And the issue of such a modification will be determined according to the law of the sister state where the judgment was entered. (Sutton v. Leib, 342 U.S. 402, 406, 409, 72 S.Ct. 398, 401, 403, 96 L.Ed. 198; Lewis v. Lewis, 49 Cal.2d 389, 394, 317 P.2d 987; Worthley v. Worthley, supra, 44 Cal.2d 465, 468, 283 P.2d 19; Comstock v. Comstock, 116 Cal.App.3d 481, 485–486, 172 Cal.Rptr. 148; Petersen v. Petersen, 24 Cal.App.3d 201, 205, 100 Cal.Rptr. 822.) Judicial notice may be taken of such laws. (Evid.Code, § 452, subd. (c); Witkin, Cal. Evidence (2d ed. 1966) Judicial Notice, § 167, pp. 153–154.)
We take judicial notice that throughout the times with which we are here concerned, the State of Ohio's law provided:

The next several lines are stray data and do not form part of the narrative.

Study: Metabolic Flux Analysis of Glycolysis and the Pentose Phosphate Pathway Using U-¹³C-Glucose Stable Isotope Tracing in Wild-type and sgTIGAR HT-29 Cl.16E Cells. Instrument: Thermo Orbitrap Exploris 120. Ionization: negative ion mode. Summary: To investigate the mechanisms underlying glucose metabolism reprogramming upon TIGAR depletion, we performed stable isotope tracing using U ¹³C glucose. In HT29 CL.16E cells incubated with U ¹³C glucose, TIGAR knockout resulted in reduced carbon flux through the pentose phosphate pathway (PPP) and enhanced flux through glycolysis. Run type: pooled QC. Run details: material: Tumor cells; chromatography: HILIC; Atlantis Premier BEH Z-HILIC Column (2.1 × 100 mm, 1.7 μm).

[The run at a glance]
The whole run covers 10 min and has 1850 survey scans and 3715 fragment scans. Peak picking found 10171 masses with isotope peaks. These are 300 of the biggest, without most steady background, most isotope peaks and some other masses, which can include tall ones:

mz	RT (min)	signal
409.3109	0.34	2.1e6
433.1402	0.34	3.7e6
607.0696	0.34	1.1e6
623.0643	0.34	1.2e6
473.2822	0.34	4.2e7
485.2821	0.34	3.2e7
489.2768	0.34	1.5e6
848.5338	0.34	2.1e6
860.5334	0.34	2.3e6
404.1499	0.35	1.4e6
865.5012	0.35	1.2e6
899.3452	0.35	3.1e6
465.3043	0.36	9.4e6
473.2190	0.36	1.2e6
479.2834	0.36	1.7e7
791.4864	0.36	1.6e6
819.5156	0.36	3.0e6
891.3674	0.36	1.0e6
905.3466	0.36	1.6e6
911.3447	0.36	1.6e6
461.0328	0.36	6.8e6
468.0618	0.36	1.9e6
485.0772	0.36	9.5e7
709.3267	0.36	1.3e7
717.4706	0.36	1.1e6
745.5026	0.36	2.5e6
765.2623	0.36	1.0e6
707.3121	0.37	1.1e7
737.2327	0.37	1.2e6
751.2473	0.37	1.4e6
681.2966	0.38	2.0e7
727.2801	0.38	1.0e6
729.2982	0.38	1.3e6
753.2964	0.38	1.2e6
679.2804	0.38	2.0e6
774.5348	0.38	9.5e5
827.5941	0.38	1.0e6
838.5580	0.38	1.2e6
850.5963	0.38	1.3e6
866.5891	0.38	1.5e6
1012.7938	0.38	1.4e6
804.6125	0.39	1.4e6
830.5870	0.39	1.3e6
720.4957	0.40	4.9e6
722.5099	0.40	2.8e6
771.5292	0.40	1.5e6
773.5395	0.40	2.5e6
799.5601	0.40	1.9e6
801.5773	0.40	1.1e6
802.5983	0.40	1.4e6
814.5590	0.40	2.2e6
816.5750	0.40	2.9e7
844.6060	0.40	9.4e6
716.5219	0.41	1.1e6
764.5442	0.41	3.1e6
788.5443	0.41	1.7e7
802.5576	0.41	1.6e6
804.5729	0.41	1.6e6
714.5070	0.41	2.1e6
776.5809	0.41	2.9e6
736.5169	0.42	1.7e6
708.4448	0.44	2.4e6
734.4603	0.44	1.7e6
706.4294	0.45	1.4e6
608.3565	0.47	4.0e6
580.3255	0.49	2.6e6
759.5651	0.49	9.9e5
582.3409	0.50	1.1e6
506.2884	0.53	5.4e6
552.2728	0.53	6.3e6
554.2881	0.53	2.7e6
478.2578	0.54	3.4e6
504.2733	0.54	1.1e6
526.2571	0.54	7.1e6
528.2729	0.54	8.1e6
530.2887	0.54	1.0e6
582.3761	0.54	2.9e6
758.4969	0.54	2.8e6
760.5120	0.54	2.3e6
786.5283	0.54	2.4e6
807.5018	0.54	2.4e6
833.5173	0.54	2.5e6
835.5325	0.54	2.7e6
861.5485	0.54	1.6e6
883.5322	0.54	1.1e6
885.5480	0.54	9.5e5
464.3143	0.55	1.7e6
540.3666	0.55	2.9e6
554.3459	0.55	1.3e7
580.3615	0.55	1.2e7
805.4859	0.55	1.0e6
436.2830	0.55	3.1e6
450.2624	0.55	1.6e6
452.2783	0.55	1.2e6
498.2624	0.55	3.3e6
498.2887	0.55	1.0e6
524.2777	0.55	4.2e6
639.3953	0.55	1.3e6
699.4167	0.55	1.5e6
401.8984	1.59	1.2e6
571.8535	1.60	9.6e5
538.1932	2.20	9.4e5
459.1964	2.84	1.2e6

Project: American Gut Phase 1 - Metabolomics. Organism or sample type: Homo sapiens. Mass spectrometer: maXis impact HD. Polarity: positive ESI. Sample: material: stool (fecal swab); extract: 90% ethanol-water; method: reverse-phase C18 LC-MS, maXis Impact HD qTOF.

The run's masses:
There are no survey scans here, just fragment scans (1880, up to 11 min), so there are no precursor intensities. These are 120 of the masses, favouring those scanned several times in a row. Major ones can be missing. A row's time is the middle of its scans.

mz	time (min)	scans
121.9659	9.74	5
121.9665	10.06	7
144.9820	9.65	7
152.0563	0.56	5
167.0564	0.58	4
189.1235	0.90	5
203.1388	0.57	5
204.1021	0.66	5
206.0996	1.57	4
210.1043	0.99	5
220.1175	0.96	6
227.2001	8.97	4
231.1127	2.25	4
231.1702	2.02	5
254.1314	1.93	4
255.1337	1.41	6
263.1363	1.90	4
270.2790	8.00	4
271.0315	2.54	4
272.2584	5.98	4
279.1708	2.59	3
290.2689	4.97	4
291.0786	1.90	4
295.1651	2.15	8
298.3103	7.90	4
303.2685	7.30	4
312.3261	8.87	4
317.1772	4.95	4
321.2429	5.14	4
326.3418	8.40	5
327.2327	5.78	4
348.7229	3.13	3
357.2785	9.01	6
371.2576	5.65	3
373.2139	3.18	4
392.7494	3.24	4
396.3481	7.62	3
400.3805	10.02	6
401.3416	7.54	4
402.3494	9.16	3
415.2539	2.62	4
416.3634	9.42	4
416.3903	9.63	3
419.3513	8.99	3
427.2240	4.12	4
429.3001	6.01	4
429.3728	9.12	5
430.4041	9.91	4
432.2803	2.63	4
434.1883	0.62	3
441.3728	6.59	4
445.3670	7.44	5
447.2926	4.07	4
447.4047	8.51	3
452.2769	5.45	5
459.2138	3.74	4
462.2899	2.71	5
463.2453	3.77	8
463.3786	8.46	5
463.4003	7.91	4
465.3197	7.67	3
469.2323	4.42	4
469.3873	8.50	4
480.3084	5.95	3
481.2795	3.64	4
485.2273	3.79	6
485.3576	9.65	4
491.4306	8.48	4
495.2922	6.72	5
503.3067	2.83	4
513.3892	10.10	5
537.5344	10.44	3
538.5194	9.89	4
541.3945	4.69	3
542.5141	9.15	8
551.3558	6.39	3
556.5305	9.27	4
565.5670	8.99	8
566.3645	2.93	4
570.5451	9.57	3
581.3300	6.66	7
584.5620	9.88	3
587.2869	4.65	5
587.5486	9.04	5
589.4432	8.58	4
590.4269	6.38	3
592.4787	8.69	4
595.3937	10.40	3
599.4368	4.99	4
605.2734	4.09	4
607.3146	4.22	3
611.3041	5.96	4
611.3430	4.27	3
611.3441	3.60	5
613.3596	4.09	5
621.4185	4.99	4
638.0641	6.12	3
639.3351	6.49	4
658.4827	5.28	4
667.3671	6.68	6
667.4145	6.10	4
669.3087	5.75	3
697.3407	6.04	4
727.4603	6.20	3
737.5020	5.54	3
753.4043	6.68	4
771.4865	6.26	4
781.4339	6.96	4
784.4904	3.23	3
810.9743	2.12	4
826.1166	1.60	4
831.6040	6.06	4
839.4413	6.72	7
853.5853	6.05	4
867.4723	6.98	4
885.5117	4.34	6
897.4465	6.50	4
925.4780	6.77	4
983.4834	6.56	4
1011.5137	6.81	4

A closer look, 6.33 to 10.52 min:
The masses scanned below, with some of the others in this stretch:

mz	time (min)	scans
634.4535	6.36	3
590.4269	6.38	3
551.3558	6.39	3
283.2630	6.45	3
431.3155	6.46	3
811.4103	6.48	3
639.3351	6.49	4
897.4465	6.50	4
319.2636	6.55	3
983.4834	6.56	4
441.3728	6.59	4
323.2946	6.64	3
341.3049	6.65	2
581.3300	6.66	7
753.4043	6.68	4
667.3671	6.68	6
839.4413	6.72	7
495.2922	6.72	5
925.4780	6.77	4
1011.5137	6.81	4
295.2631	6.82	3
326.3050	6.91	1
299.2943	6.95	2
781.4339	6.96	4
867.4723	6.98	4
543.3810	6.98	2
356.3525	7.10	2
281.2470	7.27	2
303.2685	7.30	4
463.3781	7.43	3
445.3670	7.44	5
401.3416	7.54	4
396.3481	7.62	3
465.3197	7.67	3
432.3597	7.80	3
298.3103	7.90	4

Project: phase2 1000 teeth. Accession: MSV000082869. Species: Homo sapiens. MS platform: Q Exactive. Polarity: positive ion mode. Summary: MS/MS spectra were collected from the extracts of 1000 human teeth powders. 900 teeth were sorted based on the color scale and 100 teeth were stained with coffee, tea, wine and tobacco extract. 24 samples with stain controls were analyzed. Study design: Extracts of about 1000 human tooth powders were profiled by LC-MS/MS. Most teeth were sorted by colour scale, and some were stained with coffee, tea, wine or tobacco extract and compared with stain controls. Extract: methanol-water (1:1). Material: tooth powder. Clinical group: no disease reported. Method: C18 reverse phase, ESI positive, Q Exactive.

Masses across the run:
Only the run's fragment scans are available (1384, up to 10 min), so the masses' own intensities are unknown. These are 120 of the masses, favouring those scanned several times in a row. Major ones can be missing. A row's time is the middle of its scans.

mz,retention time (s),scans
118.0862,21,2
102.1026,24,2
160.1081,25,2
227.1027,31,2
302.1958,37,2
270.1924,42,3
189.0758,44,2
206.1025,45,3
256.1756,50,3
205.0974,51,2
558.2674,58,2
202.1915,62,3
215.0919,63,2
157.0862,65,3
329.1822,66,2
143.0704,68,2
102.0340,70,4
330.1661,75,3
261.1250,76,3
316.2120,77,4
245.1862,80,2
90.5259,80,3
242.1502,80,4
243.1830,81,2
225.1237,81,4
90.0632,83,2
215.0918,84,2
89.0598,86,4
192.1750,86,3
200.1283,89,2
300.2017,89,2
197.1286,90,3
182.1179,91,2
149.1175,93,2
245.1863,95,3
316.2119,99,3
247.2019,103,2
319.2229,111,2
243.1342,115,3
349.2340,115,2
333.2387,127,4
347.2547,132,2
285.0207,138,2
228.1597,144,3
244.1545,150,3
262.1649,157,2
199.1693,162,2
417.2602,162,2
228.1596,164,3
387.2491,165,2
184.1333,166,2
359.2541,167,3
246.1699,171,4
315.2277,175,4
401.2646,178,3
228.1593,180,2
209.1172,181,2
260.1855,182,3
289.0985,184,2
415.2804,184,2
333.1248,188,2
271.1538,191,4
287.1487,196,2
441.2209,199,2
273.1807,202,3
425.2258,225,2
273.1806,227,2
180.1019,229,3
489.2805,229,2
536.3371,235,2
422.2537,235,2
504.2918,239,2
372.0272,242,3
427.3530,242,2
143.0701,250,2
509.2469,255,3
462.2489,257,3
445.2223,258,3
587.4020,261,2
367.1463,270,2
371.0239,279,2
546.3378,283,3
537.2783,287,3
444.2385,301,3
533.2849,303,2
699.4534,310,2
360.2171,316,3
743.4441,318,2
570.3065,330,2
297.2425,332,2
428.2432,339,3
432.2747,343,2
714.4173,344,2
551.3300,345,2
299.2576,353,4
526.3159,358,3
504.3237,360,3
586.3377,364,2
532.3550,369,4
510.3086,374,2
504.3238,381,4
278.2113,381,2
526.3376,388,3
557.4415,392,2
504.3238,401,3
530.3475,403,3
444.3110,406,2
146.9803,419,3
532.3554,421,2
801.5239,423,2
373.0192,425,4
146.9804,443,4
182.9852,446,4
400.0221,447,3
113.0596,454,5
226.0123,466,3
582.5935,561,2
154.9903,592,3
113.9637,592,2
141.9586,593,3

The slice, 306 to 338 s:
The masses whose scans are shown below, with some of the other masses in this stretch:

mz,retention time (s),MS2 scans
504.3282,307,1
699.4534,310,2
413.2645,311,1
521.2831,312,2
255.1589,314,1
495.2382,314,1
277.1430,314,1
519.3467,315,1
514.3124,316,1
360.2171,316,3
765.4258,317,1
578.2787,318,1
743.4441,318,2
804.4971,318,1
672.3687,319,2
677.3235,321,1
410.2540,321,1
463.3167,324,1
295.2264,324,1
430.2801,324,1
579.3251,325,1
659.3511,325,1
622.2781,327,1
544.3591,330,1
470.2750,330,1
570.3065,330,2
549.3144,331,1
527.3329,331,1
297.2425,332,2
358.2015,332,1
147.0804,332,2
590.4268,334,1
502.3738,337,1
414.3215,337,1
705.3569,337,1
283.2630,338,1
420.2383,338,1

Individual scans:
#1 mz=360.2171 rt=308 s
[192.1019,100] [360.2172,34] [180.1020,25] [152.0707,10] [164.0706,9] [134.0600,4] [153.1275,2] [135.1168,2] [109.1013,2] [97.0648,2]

“The [trial] court may make any just and reasonable order or decree permitting any parent who is deprived of the care, custody, and control of the children to visit them at the time and under the conditions that the court directs. The court may, upon notice and hearing, make any modification that it determines just in an order of support of a child or an award of alimony upon proof that the party subject to the order has been continuously or repeatedly prevented from exercising a right to visit the child established by an order of court. (Title 31, Ohio Revised Code, § 3109.05(B); emphasis added.)”
The instant contention also, is accordingly found invalid.
And since, as has been noted, the issue of accrued child support arrearages was reserved by the superior court “pending further hearing,” that issue is not before us.
Yet another contention of Susan is that the superior court had no jurisdiction of the subject matter of visitation rights with the children residing in Texas.